Counterfeiters not even ripping off the euro anymore
Of all the bizarre economic indicators out there – and there are plenty – sometimes it is the world’s crooks that paint the best picture.
Late last year, while Research In Motion was in freefall, a headline out of New York reported not even crooks wanted a BlackBerry, spurning a good mugging if the target wasn’t handling an iPhone.
It was a goofy, isolated story, but then maybe it wasn’t. Unfairly, it was also a pretty good microcosm for the entire RIM descent.
In any case, of all the indices damning the crisis of the euro, perhaps we need look no further than how Europe’s counterfeiters see the currency.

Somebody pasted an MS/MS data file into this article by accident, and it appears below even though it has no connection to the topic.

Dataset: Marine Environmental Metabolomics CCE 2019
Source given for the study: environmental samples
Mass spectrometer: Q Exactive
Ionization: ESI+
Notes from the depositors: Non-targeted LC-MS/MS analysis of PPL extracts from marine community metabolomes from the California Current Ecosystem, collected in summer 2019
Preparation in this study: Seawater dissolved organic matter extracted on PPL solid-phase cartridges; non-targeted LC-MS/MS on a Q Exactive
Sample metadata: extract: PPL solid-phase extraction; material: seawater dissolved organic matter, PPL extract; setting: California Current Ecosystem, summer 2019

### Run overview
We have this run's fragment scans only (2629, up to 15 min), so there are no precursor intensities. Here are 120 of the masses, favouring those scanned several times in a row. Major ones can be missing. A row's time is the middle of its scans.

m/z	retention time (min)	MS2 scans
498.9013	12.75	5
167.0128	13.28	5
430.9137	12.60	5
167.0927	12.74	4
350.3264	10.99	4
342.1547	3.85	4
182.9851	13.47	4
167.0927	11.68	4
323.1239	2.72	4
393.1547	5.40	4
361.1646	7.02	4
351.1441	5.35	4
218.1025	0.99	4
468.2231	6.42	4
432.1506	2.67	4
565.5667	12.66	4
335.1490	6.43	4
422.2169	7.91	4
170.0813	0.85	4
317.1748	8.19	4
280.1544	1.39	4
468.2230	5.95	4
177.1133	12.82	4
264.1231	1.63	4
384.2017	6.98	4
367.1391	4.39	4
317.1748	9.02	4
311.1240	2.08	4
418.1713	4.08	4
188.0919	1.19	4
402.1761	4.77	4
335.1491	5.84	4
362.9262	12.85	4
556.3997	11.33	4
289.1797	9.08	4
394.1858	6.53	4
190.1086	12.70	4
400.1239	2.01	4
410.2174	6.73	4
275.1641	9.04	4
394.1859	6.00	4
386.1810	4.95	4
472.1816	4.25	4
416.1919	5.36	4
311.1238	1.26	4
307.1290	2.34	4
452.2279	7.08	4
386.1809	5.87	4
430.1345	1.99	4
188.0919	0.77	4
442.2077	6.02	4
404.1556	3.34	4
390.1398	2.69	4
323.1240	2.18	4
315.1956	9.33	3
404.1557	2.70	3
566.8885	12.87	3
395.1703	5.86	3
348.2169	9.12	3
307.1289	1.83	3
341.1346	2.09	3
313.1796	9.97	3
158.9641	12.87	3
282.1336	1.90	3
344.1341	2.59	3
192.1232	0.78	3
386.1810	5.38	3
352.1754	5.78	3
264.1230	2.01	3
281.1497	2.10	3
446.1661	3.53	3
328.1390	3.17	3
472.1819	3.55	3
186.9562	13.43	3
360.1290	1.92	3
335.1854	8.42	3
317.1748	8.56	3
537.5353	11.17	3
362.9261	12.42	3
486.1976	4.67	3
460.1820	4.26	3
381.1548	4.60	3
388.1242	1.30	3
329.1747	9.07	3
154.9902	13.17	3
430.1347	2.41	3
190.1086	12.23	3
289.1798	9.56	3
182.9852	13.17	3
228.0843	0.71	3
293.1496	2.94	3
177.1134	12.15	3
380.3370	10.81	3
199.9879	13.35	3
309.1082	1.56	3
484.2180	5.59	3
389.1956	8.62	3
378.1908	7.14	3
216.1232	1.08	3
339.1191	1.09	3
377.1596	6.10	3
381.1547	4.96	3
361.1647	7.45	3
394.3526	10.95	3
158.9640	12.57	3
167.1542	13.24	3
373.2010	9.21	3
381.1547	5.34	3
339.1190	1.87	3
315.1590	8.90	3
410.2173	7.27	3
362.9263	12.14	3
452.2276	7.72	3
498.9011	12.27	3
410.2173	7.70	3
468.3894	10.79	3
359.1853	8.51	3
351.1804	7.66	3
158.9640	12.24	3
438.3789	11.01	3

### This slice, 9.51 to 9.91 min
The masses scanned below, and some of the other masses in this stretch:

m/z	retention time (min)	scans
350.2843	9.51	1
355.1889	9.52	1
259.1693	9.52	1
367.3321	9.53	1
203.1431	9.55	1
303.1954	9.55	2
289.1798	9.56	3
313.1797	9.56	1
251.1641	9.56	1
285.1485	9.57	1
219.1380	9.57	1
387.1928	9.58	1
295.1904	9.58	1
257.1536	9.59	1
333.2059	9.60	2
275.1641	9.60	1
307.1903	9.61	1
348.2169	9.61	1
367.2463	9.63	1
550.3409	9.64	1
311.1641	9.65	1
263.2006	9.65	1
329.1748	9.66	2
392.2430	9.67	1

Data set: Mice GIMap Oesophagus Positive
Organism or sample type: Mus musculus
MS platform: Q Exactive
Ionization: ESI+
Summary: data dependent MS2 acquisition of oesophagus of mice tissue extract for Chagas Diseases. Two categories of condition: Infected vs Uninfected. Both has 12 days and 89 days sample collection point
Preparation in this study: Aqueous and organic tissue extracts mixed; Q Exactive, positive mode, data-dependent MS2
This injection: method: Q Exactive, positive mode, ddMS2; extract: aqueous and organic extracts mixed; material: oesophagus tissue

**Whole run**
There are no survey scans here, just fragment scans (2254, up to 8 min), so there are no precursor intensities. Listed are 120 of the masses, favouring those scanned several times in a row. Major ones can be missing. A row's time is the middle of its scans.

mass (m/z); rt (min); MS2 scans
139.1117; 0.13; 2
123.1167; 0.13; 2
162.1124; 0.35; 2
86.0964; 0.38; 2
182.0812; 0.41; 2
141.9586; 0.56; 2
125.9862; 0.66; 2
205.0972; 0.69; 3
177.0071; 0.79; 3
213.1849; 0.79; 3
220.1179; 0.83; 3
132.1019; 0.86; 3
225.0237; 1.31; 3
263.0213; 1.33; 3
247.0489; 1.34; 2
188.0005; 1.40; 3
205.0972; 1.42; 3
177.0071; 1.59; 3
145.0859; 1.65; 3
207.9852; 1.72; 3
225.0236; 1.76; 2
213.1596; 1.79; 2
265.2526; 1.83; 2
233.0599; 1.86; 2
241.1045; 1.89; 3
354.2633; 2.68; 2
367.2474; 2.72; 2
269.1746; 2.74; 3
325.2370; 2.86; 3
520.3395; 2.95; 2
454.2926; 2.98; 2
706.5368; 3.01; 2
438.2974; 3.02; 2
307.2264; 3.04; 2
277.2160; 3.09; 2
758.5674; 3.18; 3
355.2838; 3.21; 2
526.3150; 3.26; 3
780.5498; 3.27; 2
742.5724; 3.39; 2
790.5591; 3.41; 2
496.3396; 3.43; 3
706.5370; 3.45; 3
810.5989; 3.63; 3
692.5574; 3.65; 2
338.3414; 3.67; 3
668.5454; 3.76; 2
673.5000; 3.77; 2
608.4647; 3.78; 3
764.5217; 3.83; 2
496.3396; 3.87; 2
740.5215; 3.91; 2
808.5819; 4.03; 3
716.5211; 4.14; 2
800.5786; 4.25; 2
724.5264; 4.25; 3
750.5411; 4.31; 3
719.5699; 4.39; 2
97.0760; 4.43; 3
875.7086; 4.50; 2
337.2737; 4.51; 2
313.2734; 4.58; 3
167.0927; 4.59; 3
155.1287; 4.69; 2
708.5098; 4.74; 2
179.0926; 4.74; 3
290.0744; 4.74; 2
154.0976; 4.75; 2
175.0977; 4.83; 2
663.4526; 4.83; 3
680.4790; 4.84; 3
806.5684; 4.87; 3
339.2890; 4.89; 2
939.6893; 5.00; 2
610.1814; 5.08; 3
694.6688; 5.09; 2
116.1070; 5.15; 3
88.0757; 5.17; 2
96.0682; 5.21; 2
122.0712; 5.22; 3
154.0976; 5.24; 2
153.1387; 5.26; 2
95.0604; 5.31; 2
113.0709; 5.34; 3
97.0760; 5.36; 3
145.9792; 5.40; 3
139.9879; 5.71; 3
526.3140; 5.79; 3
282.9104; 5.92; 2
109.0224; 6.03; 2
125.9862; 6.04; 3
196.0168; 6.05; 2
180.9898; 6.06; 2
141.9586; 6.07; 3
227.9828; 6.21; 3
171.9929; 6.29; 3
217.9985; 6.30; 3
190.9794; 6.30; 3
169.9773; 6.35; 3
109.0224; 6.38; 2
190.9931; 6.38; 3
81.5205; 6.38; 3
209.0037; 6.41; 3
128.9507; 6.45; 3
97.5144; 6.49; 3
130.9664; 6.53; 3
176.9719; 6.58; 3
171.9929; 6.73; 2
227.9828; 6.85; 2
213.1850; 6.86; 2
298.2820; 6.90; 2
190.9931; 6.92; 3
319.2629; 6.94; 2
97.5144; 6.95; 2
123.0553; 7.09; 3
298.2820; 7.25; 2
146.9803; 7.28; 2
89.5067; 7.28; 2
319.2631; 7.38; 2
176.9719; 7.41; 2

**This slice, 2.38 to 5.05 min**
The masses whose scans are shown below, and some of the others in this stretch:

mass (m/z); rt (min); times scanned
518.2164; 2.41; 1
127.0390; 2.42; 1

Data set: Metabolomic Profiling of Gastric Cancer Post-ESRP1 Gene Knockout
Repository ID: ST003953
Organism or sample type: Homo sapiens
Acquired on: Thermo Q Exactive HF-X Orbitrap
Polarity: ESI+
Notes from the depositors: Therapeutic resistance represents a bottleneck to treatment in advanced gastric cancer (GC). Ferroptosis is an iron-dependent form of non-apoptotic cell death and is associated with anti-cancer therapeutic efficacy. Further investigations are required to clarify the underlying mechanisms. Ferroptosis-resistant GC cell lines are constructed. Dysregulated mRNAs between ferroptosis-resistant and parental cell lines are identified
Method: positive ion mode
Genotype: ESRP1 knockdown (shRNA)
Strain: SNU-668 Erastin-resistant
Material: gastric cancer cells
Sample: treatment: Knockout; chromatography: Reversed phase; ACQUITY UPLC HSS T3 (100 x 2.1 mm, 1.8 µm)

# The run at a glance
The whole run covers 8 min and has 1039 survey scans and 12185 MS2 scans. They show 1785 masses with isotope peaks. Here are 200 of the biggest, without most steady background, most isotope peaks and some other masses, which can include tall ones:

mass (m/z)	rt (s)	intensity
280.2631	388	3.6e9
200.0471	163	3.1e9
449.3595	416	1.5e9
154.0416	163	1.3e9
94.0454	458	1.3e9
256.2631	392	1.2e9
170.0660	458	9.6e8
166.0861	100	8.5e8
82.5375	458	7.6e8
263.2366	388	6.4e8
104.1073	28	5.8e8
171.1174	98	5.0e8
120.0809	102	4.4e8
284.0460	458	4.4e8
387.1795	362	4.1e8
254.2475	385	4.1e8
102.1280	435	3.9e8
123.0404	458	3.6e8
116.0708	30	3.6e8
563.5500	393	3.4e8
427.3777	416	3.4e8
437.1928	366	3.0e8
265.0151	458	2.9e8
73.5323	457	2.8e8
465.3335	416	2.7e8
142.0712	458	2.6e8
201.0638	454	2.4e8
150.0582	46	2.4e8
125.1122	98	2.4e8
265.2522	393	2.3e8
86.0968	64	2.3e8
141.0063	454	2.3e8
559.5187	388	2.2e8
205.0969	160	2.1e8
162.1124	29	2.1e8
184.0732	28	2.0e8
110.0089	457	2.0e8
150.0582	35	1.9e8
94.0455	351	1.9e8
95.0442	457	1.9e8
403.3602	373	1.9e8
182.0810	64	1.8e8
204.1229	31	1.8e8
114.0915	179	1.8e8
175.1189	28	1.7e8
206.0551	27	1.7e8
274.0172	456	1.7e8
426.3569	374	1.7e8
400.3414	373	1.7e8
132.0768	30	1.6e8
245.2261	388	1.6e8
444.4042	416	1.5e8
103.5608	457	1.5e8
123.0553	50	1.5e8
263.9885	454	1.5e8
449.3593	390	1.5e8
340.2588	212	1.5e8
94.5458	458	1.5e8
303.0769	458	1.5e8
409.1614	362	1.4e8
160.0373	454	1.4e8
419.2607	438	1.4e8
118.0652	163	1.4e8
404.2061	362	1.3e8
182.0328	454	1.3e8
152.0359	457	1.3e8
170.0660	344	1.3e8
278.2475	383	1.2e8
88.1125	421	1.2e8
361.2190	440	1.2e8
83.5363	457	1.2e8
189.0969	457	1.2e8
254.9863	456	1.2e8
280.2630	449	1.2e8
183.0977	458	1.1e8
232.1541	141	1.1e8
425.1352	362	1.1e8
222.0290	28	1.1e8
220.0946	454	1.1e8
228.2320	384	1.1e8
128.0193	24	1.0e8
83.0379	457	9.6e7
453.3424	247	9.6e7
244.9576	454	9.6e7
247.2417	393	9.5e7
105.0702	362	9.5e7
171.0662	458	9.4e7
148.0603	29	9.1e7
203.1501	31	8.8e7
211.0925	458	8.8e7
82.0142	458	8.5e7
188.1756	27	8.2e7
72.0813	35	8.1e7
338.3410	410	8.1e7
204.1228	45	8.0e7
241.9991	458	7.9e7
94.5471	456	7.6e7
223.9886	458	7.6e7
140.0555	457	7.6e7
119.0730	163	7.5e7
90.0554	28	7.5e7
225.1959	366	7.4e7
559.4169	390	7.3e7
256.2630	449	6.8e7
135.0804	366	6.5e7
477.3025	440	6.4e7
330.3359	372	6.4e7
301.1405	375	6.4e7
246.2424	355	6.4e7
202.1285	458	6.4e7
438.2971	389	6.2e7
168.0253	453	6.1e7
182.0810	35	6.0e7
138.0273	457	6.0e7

According to the latest biannual report from the European Central Bank, even counterfeiters don’t want to touch the euro these days.
By the ECB’s numbers, counterfeiting of the euro is down in a big way (chart here). After the currency’s release on New Year’s Day, 2002, the number of fake euros pulled from circulation muddled along at a modest pace before a big spike beginning in 2008.
Much like the stock chart of RIM, in fact, euro counterfeiting rose to meteoric heights, only to drop precipitously in the past three years.
As the Eurozone debt crisis continues to drag, counterfeiting has crashed a further 44 per cent in the first half of 2012.
Certainly the euro may never dissolve, and most key nations may never return to their original currencies, but counterfeiters are hedging.
Rather than continue ripping off the bills, the market is telling crooks it may be best not to get stuck with unsellable merchandise.
By Jason Buckland, MSN Money